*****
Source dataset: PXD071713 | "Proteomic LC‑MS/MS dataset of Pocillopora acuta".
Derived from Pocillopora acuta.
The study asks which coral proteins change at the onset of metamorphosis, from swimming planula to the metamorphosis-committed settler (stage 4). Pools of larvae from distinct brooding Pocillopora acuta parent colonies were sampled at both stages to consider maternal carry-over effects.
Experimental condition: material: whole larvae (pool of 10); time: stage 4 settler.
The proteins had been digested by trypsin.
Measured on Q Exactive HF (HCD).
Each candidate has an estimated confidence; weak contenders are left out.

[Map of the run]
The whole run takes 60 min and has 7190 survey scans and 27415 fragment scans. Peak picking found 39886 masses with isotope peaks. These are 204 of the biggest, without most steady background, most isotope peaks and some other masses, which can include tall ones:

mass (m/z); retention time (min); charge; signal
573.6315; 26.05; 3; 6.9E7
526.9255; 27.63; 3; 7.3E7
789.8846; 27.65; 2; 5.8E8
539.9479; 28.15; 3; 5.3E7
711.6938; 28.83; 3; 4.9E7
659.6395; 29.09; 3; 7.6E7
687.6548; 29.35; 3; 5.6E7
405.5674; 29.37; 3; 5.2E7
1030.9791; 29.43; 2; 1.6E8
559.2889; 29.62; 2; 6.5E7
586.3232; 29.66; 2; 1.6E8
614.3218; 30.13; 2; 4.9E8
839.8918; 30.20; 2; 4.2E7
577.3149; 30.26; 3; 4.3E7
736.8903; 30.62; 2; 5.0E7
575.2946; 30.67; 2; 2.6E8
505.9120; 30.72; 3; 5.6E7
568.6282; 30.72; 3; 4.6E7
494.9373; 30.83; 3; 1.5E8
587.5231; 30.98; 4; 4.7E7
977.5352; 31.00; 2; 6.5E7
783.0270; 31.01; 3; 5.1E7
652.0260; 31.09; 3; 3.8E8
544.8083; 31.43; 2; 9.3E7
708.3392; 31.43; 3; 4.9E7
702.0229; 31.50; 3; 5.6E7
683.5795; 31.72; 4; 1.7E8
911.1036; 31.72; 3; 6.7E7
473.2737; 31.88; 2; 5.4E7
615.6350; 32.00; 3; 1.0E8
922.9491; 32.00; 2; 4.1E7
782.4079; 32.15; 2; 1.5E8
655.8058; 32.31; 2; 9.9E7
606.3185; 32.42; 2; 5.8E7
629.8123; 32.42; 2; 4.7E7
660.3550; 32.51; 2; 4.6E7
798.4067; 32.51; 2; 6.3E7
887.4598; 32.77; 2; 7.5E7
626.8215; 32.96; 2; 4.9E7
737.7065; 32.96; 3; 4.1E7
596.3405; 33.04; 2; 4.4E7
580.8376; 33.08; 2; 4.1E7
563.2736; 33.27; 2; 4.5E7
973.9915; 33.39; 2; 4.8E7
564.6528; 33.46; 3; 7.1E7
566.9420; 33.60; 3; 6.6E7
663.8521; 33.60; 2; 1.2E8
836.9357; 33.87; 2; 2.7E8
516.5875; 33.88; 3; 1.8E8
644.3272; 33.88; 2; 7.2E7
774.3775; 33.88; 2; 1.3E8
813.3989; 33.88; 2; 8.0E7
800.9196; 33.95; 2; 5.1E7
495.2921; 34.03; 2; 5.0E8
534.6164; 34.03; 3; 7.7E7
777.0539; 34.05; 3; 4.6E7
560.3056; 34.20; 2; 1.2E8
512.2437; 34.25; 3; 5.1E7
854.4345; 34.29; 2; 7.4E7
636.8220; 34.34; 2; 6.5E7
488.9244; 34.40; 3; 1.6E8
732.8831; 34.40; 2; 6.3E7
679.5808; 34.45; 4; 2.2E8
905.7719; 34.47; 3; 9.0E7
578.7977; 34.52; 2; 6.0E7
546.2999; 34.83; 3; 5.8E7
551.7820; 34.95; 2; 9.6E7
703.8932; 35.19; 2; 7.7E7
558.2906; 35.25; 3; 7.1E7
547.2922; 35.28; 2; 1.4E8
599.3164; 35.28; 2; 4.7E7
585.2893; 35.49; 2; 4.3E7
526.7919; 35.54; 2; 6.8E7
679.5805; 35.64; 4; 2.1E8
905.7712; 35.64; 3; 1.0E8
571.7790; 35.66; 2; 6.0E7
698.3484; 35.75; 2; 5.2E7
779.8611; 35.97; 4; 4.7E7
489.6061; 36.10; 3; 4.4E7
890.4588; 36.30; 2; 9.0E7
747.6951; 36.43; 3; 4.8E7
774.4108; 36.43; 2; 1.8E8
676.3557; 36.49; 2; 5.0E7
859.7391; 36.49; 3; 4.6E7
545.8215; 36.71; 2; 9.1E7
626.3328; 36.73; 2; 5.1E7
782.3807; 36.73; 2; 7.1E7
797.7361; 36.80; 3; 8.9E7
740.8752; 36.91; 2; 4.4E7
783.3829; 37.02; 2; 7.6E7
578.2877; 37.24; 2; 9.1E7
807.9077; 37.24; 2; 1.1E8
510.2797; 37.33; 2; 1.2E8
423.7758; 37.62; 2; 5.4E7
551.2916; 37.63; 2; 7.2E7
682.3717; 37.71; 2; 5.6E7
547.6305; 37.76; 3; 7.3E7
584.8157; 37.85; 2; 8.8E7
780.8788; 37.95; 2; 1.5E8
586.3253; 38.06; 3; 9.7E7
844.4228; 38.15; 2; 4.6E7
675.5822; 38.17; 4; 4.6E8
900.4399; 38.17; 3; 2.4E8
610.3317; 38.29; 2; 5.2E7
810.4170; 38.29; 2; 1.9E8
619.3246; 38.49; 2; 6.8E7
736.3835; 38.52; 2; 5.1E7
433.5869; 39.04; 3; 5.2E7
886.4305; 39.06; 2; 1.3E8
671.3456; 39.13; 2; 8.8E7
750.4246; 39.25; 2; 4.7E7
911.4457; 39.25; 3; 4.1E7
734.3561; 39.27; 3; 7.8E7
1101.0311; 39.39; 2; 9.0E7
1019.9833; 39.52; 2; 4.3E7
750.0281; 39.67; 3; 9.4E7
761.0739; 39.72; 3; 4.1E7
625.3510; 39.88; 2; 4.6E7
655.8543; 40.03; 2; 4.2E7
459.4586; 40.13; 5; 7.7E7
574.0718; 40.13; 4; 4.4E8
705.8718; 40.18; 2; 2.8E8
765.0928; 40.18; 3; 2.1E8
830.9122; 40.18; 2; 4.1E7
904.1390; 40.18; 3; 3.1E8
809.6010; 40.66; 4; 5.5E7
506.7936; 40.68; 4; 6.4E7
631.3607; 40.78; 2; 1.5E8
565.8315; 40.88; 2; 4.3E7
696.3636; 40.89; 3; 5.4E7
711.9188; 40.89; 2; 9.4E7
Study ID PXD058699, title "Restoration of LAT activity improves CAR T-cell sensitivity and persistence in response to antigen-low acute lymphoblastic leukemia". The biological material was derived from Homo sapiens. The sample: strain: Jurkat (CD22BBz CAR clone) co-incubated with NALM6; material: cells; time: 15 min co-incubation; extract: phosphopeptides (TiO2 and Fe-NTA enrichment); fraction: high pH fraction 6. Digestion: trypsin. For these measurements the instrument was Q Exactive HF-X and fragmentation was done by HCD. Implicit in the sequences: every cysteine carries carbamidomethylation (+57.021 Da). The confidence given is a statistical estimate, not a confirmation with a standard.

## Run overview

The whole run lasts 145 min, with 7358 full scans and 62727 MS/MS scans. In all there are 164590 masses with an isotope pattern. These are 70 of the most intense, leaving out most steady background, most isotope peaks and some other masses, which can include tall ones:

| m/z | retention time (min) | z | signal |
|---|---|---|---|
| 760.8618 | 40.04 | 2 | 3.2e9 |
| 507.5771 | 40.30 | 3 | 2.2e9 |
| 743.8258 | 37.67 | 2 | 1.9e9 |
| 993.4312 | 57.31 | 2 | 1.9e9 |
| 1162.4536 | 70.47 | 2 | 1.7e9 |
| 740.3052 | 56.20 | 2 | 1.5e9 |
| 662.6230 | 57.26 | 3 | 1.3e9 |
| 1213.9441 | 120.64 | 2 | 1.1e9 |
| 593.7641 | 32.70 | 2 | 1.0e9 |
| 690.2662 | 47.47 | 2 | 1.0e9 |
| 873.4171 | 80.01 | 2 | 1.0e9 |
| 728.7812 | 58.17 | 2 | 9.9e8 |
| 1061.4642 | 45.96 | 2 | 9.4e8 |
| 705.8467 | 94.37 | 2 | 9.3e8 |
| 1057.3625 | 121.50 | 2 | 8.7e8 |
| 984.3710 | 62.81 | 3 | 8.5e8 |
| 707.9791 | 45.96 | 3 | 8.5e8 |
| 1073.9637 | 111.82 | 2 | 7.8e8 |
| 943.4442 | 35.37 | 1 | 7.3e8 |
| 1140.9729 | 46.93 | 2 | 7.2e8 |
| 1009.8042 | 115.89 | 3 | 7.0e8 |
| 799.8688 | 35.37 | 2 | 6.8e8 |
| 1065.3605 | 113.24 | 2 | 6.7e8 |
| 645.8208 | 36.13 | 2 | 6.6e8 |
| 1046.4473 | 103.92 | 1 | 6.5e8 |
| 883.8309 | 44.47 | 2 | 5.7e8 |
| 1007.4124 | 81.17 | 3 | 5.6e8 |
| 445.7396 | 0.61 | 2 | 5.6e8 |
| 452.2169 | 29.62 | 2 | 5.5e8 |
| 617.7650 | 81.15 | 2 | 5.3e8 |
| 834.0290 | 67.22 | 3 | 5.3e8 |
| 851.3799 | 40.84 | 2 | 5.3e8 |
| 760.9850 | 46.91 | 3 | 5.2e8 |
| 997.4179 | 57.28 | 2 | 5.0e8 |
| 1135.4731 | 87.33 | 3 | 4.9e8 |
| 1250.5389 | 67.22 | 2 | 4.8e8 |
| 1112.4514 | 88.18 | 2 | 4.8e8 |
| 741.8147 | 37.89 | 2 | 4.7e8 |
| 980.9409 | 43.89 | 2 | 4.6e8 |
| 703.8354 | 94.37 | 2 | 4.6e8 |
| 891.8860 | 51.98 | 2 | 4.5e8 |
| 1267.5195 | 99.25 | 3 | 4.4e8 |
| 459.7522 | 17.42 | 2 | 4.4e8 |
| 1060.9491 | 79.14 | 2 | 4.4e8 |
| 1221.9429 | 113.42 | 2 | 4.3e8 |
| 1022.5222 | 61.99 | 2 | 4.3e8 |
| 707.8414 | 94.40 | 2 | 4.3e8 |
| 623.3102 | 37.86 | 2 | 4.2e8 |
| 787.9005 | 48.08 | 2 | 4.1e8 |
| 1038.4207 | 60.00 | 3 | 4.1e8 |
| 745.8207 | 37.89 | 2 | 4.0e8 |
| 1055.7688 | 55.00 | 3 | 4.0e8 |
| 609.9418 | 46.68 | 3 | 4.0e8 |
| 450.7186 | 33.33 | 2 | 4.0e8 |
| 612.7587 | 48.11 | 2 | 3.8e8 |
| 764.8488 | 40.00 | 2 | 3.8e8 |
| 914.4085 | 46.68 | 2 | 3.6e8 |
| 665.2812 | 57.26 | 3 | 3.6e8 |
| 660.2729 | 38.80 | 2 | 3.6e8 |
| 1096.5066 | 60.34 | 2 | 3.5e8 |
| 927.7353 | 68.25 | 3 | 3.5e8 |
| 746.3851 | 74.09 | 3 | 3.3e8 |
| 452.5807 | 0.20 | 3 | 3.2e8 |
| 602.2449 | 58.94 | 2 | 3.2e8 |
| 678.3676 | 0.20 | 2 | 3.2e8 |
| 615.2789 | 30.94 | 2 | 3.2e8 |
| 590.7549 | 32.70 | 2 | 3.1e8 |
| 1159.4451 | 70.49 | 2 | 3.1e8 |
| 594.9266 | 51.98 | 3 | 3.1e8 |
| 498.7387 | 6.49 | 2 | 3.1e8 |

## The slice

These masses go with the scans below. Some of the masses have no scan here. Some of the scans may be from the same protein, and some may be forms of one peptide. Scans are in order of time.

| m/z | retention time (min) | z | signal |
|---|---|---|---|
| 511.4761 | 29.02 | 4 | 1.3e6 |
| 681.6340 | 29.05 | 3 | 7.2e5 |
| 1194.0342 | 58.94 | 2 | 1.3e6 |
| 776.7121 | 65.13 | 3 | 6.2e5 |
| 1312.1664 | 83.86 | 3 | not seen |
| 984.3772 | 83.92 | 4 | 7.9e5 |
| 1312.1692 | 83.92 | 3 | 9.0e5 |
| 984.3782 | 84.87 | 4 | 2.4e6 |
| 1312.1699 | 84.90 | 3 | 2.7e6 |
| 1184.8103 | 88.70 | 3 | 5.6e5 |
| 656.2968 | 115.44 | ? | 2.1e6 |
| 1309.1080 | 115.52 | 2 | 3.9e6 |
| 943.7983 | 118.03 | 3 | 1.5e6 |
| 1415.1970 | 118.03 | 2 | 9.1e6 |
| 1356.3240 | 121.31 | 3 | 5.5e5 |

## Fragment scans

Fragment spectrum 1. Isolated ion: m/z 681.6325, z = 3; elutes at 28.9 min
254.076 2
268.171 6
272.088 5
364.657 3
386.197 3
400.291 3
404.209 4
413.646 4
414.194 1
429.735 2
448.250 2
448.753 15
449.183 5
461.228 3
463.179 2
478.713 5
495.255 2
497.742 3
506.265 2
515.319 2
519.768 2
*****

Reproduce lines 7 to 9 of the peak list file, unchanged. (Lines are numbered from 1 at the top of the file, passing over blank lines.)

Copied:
Each candidate has an estimated confidence; weak contenders are left out.

[Map of the run]
The whole run takes 60 min and has 7190 survey scans and 27415 fragment scans. Peak picking found 39886 masses with isotope peaks. These are 204 of the biggest, without most steady background, most isotope peaks and some other masses, which can include tall ones: